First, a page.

(Transcript from World News Australia Radio)
The world’s first space tourist, United States multi-millionaire Dennis Tito, has announced the plan, involving his non-profit Inspiration Mars Foundation.
It calls for sending a man and a woman on a year-and-a-half mission to Mars and back.
On the 5th of January, 2018, the planets will literally align, allowing a spaceship to travel from Earth to Mars and back again in 501 days.
In a rare opportunity, the flight path between the two planets will be a route allowing gravity to guide the flight with no need for major rocket-engine firings.
The two space travellers selected for the mission would not land on the Red Planet — or even enter its orbit — but just fly through the vicinity and back.
The United States space agency, NASA, has aimed for the 2030s in its vague projections of a manned mission to Mars.
It is focusing, in the shorter term, on sending robots, like the Curiosity Rover that landed last year.
Inspiration Mars, by contrast, is starting essentially from nothing, with neither a vehicle nor a clear source of funding.
But founder Dennis Tito, a former NASA astronautical engineer, says it is a pretty easy mission.
“We fly within a hundred miles (160 kilometres) of Mars. I mean that’s essentially being there. It’s just that easy to go out, swing by, use the gravitational shift of Mars and come back to earth. Just like a boomerang, you don’t need to have any propulsive manoeuvres. It’s really simple.”
An Australian space expert, Jonathan Nally, says, by foregoing a landing, the mission lessens the risks and simplifies the manoeuvring required.
And, he says, the five-year time frame is too short for the appropriate technology to be developed for a landing.
“Not really enough time to develop the kind of landing craft to get you down to the surface in these huge heat shields and all the problems of living on the surface of another planet, and then getting off again. To do that kind of mission, you need all those extra technologies, and, also, you’d need the different kind of trajectory and alignment of the planets, which would give you a three-and-a-half-year mission, as opposed to this new proposal, which would only be a one-and-a-half-year mission.”
The Inspiration Mars Foundation acknowledges it will be a risky mission.
But the foundation’s chief technology officer, Taber McCallum, says it is achievable.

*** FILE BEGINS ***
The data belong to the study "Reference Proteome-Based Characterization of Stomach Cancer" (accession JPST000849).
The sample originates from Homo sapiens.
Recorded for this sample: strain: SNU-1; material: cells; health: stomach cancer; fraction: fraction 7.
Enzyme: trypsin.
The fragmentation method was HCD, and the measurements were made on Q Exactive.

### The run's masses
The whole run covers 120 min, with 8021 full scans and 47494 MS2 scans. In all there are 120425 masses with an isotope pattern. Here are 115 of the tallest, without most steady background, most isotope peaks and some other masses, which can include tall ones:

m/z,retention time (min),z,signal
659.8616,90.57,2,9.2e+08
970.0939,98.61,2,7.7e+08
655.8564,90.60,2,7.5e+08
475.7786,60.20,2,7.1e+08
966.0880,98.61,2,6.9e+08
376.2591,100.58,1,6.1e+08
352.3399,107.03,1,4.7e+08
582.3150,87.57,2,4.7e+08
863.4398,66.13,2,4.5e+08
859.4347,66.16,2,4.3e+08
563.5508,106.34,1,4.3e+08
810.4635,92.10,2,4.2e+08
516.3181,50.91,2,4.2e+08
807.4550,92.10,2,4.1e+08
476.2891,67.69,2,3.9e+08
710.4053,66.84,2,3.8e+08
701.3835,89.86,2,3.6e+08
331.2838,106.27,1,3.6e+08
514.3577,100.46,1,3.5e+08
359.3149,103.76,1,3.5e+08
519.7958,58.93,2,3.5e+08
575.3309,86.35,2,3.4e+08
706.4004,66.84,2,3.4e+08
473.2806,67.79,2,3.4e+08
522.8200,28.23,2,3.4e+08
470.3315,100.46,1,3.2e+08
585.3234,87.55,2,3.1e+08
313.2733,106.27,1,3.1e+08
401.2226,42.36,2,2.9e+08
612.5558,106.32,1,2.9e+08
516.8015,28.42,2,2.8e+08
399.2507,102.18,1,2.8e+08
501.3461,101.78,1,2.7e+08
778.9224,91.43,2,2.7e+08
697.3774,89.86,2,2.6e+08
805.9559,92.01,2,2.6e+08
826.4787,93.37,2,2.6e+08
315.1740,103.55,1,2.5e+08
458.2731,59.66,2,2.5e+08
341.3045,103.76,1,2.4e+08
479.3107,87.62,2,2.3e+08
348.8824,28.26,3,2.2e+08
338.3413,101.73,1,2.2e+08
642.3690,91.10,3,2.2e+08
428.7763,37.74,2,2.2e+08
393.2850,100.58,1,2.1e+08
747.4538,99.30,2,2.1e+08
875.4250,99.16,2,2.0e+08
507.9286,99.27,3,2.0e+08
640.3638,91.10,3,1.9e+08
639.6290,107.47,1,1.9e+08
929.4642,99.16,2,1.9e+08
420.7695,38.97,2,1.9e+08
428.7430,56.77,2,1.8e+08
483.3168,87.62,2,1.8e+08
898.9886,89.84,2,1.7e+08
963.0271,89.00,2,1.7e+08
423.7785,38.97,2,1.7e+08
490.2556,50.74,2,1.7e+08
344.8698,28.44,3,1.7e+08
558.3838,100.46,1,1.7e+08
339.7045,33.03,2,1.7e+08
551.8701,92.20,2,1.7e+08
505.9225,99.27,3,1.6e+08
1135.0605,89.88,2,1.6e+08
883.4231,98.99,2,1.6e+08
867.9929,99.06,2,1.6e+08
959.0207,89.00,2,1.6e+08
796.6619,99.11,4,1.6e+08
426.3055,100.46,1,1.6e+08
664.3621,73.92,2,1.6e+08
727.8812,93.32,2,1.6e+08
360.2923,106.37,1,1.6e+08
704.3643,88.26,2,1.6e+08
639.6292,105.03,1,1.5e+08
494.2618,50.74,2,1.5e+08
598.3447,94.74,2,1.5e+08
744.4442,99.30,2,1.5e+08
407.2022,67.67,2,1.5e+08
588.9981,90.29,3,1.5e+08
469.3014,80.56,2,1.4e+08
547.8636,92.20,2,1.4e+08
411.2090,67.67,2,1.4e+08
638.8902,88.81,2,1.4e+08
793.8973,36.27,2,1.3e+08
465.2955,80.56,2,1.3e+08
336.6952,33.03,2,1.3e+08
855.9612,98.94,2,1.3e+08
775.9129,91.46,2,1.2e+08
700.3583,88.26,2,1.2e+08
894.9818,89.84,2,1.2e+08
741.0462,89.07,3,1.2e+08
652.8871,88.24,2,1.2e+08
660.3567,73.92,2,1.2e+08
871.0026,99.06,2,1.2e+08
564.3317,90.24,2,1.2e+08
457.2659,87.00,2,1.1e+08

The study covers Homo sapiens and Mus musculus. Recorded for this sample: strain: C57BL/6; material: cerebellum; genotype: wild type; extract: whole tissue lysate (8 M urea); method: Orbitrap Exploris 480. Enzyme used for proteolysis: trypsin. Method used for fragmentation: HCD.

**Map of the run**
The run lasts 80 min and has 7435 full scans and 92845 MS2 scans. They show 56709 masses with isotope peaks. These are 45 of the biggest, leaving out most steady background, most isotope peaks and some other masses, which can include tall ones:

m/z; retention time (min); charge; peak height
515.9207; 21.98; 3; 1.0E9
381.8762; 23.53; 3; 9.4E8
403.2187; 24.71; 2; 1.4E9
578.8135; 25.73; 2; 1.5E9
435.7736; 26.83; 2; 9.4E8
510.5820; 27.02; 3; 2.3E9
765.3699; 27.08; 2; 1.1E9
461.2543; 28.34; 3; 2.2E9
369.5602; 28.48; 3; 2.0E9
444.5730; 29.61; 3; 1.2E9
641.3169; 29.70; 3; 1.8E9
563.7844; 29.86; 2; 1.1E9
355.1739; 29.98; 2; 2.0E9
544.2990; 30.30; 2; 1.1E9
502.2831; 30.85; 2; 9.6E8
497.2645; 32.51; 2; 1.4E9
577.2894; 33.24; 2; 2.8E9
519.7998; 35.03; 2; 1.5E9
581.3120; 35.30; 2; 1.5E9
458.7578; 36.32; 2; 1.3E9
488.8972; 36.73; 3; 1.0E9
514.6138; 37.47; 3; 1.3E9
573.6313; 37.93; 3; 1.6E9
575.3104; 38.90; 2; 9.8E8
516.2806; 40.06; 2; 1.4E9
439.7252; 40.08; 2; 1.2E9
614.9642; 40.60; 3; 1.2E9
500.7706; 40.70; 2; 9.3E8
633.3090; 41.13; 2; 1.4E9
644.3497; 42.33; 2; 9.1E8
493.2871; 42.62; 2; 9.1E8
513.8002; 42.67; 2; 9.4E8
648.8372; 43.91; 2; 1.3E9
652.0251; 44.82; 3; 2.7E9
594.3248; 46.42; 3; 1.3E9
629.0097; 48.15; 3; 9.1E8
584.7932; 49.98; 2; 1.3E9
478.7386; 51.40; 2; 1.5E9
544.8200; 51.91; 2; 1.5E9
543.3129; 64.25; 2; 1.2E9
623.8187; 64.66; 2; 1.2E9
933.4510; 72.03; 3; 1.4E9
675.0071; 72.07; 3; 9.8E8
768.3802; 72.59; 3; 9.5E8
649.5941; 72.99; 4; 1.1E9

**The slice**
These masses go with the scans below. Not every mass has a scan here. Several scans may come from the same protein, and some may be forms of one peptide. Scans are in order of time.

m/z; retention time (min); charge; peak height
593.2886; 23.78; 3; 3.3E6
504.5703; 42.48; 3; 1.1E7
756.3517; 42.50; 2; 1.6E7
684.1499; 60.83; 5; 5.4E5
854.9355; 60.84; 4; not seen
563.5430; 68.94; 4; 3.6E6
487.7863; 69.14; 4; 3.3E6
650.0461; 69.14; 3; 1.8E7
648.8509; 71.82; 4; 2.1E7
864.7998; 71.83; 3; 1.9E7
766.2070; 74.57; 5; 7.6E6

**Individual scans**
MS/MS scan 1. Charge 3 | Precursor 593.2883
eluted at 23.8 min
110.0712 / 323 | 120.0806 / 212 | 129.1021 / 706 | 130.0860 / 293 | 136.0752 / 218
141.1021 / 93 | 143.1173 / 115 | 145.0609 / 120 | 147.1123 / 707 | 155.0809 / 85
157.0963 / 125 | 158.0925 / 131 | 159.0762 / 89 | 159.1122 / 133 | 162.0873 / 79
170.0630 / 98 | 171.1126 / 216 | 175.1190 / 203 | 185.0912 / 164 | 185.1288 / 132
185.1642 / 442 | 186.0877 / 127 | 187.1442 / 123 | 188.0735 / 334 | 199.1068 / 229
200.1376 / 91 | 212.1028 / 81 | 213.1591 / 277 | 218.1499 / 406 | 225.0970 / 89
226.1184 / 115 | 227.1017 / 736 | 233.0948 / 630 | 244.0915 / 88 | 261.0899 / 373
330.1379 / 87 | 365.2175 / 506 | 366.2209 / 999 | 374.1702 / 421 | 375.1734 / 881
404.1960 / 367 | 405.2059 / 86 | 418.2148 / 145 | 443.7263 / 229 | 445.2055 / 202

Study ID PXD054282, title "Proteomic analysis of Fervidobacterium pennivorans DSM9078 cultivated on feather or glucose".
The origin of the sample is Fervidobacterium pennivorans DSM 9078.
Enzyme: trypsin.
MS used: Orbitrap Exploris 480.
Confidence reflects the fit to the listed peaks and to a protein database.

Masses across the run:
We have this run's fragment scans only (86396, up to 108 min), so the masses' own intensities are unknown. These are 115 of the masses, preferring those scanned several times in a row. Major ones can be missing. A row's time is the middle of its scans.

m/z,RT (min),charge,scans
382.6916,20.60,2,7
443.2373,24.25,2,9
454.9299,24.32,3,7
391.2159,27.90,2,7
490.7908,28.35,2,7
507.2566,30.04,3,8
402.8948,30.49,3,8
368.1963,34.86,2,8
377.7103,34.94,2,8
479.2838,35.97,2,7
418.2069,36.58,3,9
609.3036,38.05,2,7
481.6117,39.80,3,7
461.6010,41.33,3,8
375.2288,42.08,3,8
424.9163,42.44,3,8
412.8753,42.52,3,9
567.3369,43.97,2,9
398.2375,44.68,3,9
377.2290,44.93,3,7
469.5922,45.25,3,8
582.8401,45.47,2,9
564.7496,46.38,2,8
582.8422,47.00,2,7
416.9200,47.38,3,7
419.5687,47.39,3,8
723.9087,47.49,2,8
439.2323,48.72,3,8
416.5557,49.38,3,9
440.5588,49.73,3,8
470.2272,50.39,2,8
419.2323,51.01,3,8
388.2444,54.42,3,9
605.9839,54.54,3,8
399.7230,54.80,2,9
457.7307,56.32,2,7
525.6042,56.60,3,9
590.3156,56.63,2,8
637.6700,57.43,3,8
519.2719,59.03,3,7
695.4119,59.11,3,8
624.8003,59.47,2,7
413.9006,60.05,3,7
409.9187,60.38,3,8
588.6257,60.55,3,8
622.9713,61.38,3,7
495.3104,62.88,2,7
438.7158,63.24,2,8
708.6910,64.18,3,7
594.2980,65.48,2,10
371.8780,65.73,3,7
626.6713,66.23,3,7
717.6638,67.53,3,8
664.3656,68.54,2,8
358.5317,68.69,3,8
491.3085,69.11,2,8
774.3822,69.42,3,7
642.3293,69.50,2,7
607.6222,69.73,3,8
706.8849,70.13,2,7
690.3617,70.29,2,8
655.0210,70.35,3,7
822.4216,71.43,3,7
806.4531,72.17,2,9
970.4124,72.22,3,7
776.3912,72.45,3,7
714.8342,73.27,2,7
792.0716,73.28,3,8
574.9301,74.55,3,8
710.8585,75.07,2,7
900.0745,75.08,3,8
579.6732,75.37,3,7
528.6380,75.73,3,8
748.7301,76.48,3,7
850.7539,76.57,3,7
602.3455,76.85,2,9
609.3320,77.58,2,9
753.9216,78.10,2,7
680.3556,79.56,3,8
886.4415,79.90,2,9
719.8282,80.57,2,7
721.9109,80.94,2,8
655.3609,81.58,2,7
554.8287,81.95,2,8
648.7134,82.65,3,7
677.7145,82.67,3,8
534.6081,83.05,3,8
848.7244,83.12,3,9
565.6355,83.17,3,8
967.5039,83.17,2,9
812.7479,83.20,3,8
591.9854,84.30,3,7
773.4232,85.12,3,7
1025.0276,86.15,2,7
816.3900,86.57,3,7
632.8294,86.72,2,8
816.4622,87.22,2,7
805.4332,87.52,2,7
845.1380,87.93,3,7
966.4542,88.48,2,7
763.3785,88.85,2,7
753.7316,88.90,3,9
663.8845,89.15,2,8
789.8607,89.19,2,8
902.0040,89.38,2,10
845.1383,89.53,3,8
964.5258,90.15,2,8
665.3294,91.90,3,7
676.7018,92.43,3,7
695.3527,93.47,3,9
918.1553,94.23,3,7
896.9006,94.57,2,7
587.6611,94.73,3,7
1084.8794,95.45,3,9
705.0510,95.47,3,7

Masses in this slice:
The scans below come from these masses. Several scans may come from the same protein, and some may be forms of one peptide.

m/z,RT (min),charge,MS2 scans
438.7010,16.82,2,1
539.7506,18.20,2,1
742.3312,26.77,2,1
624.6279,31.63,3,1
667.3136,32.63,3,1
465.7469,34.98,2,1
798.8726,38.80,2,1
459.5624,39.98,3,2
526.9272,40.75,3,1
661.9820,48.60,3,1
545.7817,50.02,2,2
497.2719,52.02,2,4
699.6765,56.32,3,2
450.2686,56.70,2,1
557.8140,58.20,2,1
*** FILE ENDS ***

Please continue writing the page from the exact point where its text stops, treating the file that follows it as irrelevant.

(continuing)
Mr McCallum says existing technologies and systems only need to be properly integrated, tested and prepared for flight.
But he says it will be a bare-bones* mission, with as little automation as possible and the crew doing its own repairs and responsible for its own water and waste management.
“The crew will drink the same water over and over again, breathe the same oxygen over and over again. In fact, the crew’s drinking water will be recycled from urine and perspiration that’s processed through distillation and filtration systems, and they’ll probably drink the same water every other day. We’ll get the contaminants out of the atmosphere by oxidising them and treating them, just the way it’s done on the International Space Station. And, of course, the crew will consume oxygen and produce carbon dioxide and water. We’ll scrub that carbon dioxide and water out of the air and, through a series of chemical processes, remake the oxygen available for the crew to breathe over and over again.”
Taber McCallum was one of eight people to live in a sealed artificial world, known as Biosphere 2, for two years in the early 1990s.
He and his wife Jayne Poynter — they met during the project — are considered experts in how to live in confined spaces.
Jayne Poynter says the psychological and behavioural health of the crew is a major challenge for the mission.
Ms Poynter says, as the man and woman selected are going to be confined alone together for 501 days, they will need external support.
“And so, of course, that’s what we’ll be offering the crew on Inspiration Mars. They will get psychological support during the mission. They will get extensive training before the mission in this, because there is a lot of training you can do to help. And then there’s, of course, the crew-selection process, and that will be a rigorous process to make sure the people we select are resilient and can, in fact, maintain an upbeat and happy attitude in the face of adversity.”
Dennis Tito says the mission will generate knowledge, experience and momentum for the next great era of space exploration.
“This is not a commercial mission. This is not a mission that, if it’s successful, I’m going to come out to be a lot wealthier. Let me guarantee you, I will come out a lot poorer as a result of this mission. But my grandchildren will come out a lot wealthier through the inspiration that this will give them.”